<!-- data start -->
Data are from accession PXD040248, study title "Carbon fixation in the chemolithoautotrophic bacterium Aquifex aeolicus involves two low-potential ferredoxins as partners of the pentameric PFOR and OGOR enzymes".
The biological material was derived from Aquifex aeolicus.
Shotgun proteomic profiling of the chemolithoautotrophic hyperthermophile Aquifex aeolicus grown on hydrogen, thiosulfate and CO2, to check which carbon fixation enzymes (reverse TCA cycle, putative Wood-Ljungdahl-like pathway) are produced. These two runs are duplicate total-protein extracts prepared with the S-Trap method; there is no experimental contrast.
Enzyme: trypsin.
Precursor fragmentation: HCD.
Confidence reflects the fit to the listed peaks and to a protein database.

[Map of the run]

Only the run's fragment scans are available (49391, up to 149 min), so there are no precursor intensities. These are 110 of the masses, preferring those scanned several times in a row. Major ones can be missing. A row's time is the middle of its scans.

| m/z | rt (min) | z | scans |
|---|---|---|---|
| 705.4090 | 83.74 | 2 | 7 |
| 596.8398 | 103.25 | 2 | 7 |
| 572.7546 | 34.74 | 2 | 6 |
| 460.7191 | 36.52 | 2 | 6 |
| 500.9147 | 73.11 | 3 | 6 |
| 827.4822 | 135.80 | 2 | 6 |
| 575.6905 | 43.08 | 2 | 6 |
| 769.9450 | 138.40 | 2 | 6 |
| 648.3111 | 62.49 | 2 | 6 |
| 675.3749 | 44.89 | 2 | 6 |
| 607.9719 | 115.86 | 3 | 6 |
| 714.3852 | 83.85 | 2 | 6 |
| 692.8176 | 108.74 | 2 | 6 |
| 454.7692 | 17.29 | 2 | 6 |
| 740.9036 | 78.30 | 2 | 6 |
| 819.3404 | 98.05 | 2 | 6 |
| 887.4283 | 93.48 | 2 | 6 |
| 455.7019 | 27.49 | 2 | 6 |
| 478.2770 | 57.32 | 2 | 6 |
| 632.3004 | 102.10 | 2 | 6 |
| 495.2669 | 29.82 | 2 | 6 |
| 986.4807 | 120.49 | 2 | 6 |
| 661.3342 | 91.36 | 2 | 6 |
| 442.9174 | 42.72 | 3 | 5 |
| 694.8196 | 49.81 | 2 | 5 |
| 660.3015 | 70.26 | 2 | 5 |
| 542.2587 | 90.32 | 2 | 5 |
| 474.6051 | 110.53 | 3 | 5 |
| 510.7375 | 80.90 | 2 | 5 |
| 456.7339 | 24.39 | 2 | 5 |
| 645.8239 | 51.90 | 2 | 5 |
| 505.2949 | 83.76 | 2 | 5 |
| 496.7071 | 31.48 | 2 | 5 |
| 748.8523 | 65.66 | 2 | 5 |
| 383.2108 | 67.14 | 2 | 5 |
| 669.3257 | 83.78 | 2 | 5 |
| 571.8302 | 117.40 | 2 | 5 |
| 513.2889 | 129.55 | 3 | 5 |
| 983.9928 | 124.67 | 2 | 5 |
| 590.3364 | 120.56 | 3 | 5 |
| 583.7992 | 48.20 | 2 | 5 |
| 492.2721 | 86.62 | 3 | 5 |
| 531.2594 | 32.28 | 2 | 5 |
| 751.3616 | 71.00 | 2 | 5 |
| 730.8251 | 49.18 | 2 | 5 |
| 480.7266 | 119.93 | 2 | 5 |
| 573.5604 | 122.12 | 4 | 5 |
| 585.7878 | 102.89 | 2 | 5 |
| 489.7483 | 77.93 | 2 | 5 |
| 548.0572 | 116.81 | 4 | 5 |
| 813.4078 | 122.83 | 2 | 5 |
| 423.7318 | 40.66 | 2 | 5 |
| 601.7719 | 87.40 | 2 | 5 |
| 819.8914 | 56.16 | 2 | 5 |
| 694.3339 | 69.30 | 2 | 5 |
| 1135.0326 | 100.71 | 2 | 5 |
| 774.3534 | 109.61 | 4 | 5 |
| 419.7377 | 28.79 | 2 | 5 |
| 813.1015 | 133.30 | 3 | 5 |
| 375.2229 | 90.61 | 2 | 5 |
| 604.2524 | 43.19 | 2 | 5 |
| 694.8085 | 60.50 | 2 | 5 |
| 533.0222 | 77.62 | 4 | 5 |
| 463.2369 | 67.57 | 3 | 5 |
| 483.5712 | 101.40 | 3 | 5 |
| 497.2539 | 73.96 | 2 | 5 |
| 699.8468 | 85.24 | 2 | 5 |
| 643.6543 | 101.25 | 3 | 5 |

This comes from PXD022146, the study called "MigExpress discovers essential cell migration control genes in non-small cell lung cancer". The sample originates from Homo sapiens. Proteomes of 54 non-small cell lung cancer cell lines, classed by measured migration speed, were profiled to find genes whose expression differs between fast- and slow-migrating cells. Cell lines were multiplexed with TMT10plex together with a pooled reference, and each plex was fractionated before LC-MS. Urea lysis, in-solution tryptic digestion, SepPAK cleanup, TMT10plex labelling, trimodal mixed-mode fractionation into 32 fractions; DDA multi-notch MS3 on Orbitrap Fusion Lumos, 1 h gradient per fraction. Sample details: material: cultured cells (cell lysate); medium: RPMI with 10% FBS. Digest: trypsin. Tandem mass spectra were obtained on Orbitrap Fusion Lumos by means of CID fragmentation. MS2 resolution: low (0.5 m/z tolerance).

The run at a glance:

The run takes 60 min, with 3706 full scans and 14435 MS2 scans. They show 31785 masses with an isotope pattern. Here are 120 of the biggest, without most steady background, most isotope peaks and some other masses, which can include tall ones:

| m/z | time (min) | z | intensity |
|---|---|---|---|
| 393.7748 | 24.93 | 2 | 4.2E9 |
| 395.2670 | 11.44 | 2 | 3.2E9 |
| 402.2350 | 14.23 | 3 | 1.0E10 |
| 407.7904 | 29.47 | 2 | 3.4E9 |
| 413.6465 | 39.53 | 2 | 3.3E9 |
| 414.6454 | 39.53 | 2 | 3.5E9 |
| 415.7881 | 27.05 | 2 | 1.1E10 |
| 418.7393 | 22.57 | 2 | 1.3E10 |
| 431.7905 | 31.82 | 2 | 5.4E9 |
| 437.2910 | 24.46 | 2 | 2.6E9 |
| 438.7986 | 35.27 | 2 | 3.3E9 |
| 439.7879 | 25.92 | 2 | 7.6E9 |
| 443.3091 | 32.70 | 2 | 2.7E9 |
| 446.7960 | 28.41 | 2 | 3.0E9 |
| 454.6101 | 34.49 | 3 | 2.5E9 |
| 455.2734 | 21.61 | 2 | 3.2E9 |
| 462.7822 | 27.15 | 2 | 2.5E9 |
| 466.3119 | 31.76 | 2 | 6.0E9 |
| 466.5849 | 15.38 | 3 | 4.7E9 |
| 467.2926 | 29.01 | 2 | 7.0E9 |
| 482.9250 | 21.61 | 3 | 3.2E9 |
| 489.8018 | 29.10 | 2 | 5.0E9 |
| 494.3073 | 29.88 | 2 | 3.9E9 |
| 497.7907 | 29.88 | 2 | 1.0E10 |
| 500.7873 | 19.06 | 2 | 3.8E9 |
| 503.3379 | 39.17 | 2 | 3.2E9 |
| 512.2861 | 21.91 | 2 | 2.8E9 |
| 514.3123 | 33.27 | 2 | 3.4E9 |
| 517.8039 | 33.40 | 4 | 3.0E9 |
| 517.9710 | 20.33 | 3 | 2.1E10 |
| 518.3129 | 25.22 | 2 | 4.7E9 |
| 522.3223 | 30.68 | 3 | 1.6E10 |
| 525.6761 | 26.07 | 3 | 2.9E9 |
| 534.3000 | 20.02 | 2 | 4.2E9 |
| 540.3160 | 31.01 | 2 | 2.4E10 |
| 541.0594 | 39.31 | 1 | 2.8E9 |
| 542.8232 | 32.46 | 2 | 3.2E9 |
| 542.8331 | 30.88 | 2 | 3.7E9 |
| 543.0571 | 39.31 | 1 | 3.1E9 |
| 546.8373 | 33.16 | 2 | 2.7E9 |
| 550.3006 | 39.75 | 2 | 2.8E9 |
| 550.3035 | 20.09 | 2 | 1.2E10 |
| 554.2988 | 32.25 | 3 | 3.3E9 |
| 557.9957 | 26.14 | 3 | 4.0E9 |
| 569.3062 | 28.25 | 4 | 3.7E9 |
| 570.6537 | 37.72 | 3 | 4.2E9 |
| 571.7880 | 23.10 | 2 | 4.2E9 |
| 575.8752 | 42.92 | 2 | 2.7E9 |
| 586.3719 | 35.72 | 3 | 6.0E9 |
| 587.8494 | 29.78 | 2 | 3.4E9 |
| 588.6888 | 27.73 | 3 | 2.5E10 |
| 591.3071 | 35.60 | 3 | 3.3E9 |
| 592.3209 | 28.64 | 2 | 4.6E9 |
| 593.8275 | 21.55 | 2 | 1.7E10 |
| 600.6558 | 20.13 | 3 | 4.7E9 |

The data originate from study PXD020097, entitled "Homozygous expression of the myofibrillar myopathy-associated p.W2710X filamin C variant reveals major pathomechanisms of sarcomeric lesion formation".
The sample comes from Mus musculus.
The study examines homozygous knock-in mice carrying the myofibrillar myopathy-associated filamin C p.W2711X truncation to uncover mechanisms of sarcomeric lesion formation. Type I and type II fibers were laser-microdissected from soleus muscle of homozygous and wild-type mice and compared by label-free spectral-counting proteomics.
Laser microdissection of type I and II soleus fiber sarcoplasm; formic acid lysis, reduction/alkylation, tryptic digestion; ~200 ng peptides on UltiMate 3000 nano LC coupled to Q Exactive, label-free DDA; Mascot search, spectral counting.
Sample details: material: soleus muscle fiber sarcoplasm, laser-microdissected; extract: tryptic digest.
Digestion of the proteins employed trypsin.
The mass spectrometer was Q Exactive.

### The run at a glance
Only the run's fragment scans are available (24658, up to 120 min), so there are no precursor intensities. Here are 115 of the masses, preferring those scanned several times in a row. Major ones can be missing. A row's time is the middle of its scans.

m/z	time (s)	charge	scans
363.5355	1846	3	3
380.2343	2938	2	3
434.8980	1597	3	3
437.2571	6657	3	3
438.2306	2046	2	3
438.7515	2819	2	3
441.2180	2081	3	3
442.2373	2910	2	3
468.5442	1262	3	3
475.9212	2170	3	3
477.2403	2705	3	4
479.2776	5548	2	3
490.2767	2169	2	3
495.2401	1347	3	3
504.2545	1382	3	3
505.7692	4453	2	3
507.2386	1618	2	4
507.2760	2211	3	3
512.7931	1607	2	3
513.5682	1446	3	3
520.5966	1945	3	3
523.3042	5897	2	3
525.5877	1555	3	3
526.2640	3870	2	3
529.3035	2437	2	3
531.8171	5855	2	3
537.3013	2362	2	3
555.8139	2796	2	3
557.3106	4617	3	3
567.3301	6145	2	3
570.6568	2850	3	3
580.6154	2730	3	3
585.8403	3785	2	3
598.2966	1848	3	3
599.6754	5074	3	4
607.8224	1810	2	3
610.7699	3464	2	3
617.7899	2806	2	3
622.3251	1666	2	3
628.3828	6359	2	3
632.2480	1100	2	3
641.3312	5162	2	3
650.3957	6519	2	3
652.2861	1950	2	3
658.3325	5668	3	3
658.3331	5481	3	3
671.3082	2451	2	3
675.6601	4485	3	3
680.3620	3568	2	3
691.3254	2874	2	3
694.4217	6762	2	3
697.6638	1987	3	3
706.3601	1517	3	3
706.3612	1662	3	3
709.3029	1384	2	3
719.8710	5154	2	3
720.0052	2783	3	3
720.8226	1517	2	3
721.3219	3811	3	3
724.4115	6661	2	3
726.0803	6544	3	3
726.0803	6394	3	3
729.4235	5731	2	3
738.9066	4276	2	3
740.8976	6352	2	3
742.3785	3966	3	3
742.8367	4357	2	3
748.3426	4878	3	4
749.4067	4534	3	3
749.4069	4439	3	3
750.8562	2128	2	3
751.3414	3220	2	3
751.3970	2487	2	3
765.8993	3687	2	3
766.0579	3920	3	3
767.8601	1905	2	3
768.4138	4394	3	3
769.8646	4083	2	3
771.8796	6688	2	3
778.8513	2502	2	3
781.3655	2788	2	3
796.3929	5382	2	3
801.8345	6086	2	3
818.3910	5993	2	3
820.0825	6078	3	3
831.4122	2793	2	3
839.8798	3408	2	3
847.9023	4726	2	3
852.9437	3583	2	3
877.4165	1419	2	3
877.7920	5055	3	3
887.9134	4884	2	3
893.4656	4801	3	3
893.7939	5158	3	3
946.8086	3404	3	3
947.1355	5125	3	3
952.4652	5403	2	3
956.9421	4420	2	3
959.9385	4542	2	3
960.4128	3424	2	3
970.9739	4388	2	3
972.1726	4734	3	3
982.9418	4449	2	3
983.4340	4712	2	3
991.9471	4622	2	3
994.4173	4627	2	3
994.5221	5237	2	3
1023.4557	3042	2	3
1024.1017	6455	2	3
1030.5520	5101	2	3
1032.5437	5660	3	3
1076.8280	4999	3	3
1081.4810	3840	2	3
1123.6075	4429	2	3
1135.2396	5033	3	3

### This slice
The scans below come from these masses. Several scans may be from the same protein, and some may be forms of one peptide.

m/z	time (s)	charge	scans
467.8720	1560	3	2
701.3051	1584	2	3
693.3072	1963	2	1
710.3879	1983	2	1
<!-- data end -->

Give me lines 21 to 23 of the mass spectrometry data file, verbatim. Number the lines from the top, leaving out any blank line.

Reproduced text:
| 607.9719 | 115.86 | 3 | 6 |
| 714.3852 | 83.85 | 2 | 6 |
| 692.8176 | 108.74 | 2 | 6 |